Divergent views over Brazil’s foreign policy direction have generated an important discussion within the country centering on whether Brazil should give priority to relations with its neighbors, or use its strengthened economy and technological prowess to project its national interests globally.
Challenges to Brazil’s approach to hemispheric integration from within the region – particularly in energy – have complicated the debate. At issue are distinct approaches to modernization, socio-economic issues, agricultural production and trade. Brazil’s leadership on sugarcane-based ethanol and a proposed plan of cooperation with the U.S. on biofuels have given new impetus to the discussion.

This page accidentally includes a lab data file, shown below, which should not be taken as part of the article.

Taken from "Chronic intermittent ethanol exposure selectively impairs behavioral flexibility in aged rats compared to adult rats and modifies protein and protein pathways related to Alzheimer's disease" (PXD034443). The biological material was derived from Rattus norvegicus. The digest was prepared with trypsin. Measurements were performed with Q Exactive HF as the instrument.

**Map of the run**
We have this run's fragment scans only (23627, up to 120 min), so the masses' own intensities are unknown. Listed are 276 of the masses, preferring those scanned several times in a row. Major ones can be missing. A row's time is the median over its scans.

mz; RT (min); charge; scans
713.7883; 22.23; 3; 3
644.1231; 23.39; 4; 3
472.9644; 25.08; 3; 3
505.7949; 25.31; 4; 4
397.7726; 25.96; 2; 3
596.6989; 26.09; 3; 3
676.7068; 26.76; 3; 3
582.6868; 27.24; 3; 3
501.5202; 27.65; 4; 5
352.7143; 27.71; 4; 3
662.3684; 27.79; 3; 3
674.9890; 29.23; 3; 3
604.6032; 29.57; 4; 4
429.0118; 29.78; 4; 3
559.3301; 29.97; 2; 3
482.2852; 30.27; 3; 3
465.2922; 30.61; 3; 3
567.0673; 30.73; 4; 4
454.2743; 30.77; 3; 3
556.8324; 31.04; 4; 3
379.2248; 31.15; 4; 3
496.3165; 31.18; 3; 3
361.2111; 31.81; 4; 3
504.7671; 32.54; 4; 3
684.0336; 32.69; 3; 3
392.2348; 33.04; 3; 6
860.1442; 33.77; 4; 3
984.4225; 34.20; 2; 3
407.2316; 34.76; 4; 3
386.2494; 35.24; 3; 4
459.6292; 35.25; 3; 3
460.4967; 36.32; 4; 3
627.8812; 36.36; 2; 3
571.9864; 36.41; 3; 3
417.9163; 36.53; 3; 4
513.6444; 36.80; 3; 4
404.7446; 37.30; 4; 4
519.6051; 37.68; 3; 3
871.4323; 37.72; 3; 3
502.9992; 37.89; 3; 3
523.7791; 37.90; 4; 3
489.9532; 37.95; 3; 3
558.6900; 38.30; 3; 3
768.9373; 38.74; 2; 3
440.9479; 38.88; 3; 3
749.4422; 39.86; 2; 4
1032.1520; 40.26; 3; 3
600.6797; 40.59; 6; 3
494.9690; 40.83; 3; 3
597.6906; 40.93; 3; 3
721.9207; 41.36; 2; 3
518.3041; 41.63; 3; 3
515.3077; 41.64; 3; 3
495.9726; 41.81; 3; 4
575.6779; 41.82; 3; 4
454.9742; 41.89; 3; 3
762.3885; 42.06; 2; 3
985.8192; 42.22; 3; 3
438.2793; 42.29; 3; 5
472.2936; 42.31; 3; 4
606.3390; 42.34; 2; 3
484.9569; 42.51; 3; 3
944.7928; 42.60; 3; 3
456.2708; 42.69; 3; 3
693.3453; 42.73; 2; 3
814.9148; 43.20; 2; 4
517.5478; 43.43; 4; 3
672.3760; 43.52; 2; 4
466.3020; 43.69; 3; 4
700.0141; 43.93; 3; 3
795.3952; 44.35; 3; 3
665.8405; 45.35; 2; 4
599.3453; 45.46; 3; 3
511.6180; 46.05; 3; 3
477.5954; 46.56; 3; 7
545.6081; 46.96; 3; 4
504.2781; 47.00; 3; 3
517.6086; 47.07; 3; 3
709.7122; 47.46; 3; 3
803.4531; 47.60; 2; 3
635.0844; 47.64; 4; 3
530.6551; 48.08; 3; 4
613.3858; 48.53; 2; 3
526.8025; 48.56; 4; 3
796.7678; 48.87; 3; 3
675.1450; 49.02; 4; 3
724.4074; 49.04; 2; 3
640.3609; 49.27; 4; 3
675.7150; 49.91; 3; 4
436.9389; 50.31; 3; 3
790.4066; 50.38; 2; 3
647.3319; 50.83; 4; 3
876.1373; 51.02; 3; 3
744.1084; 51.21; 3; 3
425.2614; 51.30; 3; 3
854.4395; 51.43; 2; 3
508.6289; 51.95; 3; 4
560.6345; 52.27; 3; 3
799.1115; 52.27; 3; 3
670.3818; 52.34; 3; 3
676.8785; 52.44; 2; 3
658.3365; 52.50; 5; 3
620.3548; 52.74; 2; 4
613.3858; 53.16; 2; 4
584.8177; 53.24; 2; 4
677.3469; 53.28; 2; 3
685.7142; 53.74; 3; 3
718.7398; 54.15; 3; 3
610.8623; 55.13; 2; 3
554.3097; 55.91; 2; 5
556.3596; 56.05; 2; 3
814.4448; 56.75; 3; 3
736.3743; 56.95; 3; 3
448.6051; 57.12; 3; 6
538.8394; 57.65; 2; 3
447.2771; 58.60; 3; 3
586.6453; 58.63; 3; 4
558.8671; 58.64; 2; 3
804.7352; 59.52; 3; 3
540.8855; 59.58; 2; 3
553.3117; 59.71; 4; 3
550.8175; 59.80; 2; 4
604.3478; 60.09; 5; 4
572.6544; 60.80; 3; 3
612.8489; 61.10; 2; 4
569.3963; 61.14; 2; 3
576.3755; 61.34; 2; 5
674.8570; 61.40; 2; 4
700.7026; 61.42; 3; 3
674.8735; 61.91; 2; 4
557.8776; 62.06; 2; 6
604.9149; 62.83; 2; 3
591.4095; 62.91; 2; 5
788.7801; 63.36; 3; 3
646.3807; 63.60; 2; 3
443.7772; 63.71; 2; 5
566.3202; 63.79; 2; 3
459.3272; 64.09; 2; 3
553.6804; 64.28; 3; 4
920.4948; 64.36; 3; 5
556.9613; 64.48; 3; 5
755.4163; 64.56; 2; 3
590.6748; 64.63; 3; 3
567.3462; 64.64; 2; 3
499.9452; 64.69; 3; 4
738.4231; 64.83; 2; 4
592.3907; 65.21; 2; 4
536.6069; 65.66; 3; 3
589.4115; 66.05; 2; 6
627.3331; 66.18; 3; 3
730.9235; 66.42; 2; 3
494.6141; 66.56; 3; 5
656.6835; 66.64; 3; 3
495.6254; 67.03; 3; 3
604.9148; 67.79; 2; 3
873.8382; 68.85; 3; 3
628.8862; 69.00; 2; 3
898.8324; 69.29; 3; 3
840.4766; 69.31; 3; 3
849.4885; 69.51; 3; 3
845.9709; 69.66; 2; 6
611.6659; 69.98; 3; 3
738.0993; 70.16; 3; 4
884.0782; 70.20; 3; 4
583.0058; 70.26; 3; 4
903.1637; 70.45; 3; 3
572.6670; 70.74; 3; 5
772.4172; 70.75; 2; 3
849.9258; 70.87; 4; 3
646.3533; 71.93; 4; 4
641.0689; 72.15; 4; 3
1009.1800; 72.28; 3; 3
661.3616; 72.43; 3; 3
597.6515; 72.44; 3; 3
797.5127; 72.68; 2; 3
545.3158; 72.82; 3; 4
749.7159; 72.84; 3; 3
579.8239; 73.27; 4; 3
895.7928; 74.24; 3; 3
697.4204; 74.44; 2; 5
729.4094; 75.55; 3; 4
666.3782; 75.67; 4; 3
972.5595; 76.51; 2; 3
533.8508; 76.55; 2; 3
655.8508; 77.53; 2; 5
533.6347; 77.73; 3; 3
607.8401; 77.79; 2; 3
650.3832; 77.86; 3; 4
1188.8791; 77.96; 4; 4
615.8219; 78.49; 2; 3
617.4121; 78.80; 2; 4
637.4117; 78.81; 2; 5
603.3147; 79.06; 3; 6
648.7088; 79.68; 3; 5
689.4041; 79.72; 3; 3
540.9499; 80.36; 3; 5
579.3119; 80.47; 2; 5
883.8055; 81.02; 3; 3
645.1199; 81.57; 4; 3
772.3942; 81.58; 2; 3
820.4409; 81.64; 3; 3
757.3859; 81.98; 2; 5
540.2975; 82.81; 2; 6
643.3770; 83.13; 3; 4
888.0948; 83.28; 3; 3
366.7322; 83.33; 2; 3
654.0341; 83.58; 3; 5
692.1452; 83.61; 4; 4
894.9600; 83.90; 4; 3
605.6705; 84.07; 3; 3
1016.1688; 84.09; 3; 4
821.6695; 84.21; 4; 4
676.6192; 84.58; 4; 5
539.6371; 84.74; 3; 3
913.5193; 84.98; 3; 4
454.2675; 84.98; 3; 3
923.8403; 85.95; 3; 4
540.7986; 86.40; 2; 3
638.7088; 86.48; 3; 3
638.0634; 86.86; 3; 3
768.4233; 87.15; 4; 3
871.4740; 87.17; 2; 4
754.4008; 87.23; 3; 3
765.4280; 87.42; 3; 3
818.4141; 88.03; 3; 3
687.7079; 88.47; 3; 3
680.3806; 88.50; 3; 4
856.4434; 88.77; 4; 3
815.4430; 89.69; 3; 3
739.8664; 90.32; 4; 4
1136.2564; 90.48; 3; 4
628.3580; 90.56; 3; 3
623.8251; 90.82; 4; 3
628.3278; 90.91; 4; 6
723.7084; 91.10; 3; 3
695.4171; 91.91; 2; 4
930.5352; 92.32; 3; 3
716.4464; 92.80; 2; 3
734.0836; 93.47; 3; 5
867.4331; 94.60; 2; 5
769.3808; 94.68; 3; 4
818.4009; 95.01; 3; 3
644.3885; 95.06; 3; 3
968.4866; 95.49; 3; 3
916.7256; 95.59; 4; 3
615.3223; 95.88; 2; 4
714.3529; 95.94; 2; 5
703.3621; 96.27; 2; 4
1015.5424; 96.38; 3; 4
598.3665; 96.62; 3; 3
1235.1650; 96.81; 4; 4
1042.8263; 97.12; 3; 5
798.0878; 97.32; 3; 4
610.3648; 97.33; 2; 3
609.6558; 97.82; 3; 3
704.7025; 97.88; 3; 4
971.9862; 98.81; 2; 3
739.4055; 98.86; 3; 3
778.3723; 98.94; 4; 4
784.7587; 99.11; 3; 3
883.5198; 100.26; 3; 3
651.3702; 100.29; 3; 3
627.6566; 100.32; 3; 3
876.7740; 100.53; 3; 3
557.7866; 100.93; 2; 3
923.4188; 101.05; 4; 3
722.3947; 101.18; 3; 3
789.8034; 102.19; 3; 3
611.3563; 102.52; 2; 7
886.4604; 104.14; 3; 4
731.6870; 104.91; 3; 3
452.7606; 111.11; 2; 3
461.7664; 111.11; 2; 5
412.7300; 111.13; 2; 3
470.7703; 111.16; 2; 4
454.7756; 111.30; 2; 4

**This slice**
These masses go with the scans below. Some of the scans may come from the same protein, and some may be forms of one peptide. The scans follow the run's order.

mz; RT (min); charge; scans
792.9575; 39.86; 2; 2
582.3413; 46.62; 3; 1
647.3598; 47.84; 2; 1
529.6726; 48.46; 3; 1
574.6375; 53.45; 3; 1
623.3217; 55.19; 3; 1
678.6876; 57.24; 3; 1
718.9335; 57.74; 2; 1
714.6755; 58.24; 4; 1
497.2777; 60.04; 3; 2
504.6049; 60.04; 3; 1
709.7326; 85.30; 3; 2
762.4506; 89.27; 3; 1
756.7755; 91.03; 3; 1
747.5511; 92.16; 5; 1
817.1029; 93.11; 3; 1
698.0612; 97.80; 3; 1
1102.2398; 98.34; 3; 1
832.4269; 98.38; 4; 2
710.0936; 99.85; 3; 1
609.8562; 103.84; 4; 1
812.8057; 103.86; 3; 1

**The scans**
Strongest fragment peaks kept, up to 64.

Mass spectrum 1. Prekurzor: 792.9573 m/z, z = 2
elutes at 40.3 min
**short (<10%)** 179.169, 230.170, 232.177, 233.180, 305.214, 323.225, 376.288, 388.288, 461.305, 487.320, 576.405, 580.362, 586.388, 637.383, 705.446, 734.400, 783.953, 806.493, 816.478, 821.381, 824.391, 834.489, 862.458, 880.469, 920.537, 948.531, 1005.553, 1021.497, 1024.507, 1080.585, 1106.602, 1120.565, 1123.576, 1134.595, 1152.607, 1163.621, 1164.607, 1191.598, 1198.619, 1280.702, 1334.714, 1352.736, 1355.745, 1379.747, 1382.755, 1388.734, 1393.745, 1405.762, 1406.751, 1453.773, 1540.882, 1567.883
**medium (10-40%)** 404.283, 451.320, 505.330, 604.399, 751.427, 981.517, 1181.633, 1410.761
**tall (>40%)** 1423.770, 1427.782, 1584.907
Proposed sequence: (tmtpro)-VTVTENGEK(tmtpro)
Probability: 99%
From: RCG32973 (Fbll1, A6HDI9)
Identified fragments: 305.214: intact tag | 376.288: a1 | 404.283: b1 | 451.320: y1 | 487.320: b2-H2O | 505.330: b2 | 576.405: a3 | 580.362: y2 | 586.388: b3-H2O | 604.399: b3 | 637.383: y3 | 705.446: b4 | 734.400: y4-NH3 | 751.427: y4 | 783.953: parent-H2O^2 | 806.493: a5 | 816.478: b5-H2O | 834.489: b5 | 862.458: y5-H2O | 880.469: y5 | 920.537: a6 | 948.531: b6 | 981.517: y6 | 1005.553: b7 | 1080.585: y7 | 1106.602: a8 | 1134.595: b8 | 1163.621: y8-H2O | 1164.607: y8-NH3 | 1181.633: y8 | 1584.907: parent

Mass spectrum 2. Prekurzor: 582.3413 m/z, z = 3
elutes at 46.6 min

On September 28, the Brookings Institution and Woodrow Wilson International Center for Scholars hosted a conference with prominent Brazilian and American policymakers to debate these issues. After each panel discussion, participants took audience questions.
Senior Partner, MCM Associated Consultants, Rio de Janeiro
Chief-Economist, National Bank for Economic and Social Development
President Emeritus - Inter-American Dialogue
Former Brazilian Minister of Industry, Commerce & Development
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